The Fed had, we think, expected interest rates to rise slightly at least as their bond buying program wound down. But the scary stuff in Ukraine and elsewhere has sent a good bit of money scurrying into, surprise, treasurys and high-yielding stocks and out of riskier assets.

There’s also that matter of the ECB. which promises every month it seems to lower interest rates on the Euro. But, like Lucy pulling the football away from Charlie Brown, every time U.S. investors expect this to happen, like last week, the promise gets pulled away until next month.

So now, the market waits until the first week of June for this “sure thing.”

Which will start the dollar moving upward as a pre-reaction, before it gets slapped down again when Draghi pulls away the ECB football just when you think they’ll kick it. Which slaps the dollar back down again, gooses treasurys, etc.

Which is why it’s best to keep raising cash and holding only high-yield investments until you actually see that football get kicked. Let’s not hold our breath.


*Illustration above is a photo of the The Mangels-Illions Carousel, after its 2000 restoration, on the grounds of the Columbus Zoo and Aquarium in Columbus, Ohio.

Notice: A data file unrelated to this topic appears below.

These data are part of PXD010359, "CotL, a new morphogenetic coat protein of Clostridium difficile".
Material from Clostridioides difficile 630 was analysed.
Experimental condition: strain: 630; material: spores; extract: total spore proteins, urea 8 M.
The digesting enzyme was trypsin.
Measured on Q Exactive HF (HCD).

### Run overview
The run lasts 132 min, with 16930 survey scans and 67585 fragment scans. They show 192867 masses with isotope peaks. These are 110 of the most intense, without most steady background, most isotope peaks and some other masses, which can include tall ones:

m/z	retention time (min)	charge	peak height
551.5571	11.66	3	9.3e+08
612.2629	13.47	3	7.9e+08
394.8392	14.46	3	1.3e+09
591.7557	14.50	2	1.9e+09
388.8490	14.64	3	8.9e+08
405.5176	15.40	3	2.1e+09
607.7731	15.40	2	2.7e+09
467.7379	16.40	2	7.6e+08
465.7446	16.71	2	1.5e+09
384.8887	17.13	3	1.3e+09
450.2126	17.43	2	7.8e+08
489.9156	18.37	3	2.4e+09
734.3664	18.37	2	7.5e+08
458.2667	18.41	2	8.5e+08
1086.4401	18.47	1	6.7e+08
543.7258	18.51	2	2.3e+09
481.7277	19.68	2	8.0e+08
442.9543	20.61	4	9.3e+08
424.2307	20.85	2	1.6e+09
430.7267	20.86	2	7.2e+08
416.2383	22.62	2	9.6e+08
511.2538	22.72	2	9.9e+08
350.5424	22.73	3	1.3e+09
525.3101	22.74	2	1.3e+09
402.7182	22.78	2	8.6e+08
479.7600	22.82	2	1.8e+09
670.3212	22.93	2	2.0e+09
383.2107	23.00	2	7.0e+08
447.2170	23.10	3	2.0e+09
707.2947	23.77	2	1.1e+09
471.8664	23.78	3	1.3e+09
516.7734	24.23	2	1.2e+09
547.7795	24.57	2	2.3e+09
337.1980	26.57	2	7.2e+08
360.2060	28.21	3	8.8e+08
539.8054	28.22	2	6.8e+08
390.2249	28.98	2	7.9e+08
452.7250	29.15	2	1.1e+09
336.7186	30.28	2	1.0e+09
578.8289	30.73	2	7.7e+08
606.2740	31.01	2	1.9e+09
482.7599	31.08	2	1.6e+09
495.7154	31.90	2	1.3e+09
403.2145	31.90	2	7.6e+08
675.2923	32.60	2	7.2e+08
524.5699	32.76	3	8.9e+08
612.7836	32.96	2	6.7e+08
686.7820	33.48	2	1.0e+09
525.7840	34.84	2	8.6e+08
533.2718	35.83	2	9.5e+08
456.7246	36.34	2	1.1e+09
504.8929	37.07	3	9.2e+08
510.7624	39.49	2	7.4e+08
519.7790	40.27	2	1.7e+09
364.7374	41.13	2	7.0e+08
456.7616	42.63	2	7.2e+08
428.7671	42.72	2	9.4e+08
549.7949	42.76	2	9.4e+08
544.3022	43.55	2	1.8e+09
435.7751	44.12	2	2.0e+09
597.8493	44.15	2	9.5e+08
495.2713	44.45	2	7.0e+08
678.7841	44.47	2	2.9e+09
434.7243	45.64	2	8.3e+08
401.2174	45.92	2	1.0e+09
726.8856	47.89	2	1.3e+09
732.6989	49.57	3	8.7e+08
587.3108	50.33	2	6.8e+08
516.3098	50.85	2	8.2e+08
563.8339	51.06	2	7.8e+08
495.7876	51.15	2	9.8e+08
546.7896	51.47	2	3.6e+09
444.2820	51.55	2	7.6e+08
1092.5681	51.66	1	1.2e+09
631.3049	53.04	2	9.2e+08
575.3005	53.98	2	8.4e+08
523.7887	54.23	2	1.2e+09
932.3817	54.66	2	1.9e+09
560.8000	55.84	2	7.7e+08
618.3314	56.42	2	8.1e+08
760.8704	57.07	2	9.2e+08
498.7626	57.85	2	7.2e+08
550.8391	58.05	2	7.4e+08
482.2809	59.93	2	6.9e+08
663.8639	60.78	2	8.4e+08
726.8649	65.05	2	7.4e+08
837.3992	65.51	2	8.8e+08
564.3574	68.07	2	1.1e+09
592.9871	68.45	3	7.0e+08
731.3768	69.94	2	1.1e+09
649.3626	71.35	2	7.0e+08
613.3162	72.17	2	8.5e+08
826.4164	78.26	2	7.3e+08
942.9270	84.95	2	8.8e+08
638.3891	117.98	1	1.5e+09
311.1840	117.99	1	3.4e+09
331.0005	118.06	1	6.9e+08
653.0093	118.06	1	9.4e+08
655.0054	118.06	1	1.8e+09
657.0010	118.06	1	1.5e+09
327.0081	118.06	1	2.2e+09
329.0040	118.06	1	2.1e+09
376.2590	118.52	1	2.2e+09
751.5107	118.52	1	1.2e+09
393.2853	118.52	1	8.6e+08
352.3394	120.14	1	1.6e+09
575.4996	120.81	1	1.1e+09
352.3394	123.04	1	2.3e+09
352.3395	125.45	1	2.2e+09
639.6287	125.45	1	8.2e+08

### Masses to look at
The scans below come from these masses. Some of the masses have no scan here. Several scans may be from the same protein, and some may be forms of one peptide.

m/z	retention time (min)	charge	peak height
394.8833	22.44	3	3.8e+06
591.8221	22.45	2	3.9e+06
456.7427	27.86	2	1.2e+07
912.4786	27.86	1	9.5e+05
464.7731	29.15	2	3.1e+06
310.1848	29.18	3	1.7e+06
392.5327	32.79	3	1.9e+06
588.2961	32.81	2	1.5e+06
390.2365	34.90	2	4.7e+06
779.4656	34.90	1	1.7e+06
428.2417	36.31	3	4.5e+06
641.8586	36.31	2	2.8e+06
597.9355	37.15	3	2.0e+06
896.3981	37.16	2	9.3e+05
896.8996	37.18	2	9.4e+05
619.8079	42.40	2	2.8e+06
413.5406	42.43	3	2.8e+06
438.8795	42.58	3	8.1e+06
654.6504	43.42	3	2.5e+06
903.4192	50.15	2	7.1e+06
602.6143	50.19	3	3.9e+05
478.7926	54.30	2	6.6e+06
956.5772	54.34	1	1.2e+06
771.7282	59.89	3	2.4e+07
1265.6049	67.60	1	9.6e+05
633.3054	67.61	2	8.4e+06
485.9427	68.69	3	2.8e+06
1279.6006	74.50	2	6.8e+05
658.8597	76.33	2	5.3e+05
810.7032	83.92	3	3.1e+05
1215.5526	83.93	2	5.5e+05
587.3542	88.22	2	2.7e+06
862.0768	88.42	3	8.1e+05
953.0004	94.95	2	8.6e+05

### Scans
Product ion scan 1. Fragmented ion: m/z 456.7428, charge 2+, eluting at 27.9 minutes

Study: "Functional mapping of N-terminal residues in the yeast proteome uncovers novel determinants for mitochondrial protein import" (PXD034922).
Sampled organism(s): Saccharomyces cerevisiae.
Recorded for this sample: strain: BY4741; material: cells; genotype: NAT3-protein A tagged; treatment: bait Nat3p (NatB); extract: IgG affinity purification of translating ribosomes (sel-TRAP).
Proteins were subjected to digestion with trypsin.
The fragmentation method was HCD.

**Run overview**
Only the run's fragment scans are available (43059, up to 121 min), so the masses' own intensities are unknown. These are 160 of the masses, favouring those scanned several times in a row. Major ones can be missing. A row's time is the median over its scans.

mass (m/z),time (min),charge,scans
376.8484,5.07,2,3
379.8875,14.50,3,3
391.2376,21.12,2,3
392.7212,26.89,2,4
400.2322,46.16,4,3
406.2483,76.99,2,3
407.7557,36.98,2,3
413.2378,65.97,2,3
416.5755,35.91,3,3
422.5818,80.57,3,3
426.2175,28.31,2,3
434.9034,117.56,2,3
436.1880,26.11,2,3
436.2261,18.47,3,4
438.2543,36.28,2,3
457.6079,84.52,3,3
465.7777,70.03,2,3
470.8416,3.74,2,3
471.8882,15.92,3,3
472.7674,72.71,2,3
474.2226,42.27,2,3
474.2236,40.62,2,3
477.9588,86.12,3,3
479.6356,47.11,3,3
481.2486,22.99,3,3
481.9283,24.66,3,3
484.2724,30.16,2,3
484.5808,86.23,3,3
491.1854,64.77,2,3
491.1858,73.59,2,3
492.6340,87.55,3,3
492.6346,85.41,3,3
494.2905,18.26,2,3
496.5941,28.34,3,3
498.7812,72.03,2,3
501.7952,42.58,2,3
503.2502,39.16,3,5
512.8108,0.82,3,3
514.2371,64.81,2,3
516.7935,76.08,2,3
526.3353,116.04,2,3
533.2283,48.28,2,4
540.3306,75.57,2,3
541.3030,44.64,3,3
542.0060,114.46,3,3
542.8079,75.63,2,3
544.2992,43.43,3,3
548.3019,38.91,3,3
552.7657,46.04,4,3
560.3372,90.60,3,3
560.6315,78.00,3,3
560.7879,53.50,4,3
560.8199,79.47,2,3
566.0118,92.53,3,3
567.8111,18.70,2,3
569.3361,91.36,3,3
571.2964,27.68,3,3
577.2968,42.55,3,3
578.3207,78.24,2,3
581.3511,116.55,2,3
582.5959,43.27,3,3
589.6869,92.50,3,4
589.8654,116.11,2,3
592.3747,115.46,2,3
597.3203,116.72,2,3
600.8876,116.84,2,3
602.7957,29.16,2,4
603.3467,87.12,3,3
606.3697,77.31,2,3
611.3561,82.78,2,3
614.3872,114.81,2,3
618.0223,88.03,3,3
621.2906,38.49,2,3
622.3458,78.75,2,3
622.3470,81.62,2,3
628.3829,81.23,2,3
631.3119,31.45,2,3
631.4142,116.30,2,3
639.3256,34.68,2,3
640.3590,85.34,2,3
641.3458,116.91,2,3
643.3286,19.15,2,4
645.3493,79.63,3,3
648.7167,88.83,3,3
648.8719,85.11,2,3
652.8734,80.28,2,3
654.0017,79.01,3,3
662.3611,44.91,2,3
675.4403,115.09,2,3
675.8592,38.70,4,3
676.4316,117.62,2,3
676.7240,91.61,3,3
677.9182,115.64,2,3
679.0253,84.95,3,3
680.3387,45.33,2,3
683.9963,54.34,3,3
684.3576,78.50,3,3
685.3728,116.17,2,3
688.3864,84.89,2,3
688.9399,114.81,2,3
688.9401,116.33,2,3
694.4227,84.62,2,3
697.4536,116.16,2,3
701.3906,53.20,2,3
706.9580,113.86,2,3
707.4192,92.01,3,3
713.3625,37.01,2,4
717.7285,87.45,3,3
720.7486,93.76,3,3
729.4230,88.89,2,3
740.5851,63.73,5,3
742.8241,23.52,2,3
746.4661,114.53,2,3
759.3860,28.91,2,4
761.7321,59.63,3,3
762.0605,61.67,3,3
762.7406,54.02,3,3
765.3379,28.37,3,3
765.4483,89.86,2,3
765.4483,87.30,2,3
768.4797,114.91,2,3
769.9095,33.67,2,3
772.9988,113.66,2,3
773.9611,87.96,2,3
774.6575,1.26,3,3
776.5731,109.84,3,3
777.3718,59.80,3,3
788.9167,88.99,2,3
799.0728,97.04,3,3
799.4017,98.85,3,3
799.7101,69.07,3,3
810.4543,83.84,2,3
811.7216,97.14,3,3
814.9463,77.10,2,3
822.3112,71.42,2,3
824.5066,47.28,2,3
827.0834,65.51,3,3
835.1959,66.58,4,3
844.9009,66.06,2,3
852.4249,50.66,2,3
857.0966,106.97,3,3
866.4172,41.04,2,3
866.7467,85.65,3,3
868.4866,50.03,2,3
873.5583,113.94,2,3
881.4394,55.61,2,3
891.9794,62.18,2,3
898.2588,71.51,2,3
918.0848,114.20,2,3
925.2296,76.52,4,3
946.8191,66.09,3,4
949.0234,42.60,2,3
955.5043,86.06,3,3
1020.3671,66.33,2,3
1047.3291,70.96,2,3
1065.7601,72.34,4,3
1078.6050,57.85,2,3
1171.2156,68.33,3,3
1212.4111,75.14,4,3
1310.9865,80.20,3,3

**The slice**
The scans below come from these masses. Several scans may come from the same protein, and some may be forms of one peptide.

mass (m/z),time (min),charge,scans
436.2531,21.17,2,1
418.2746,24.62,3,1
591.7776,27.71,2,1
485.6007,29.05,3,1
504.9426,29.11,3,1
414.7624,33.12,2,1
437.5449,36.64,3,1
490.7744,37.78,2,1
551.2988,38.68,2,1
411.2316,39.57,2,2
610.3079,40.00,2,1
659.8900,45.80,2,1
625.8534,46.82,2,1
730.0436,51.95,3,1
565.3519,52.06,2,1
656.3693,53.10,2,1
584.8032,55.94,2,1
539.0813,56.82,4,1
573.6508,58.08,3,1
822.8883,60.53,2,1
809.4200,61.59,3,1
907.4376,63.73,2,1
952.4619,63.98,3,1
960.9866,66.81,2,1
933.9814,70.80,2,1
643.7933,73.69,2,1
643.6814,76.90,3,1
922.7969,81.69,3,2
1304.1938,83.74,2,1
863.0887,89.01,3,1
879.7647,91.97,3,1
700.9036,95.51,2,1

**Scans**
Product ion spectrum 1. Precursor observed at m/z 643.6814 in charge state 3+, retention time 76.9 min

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Terry Ponick
Biographical Note: Dateline Award-winning music and theater critic for The Connection Newspapers and the Reston-Fairfax Times, Terry was the music critic for the Washington Times print edition (1994-2010) and online Communities (2010-2014). Since 2014, he has been the Business and Entertainment Editor for Communities Digital News (CDN). A former stockbroker and a writer and editor with many interests, he served as editor under contract from the White House Office of Science and Technology Policy (OSTP) and continues to write on science and business topics. He is a graduate of Georgetown University (BA, MA) and the University of South Carolina where he was awarded a Ph.D. in English and American Literature and co-founded one of the earliest Writing Labs in the country. Twitter: @terryp17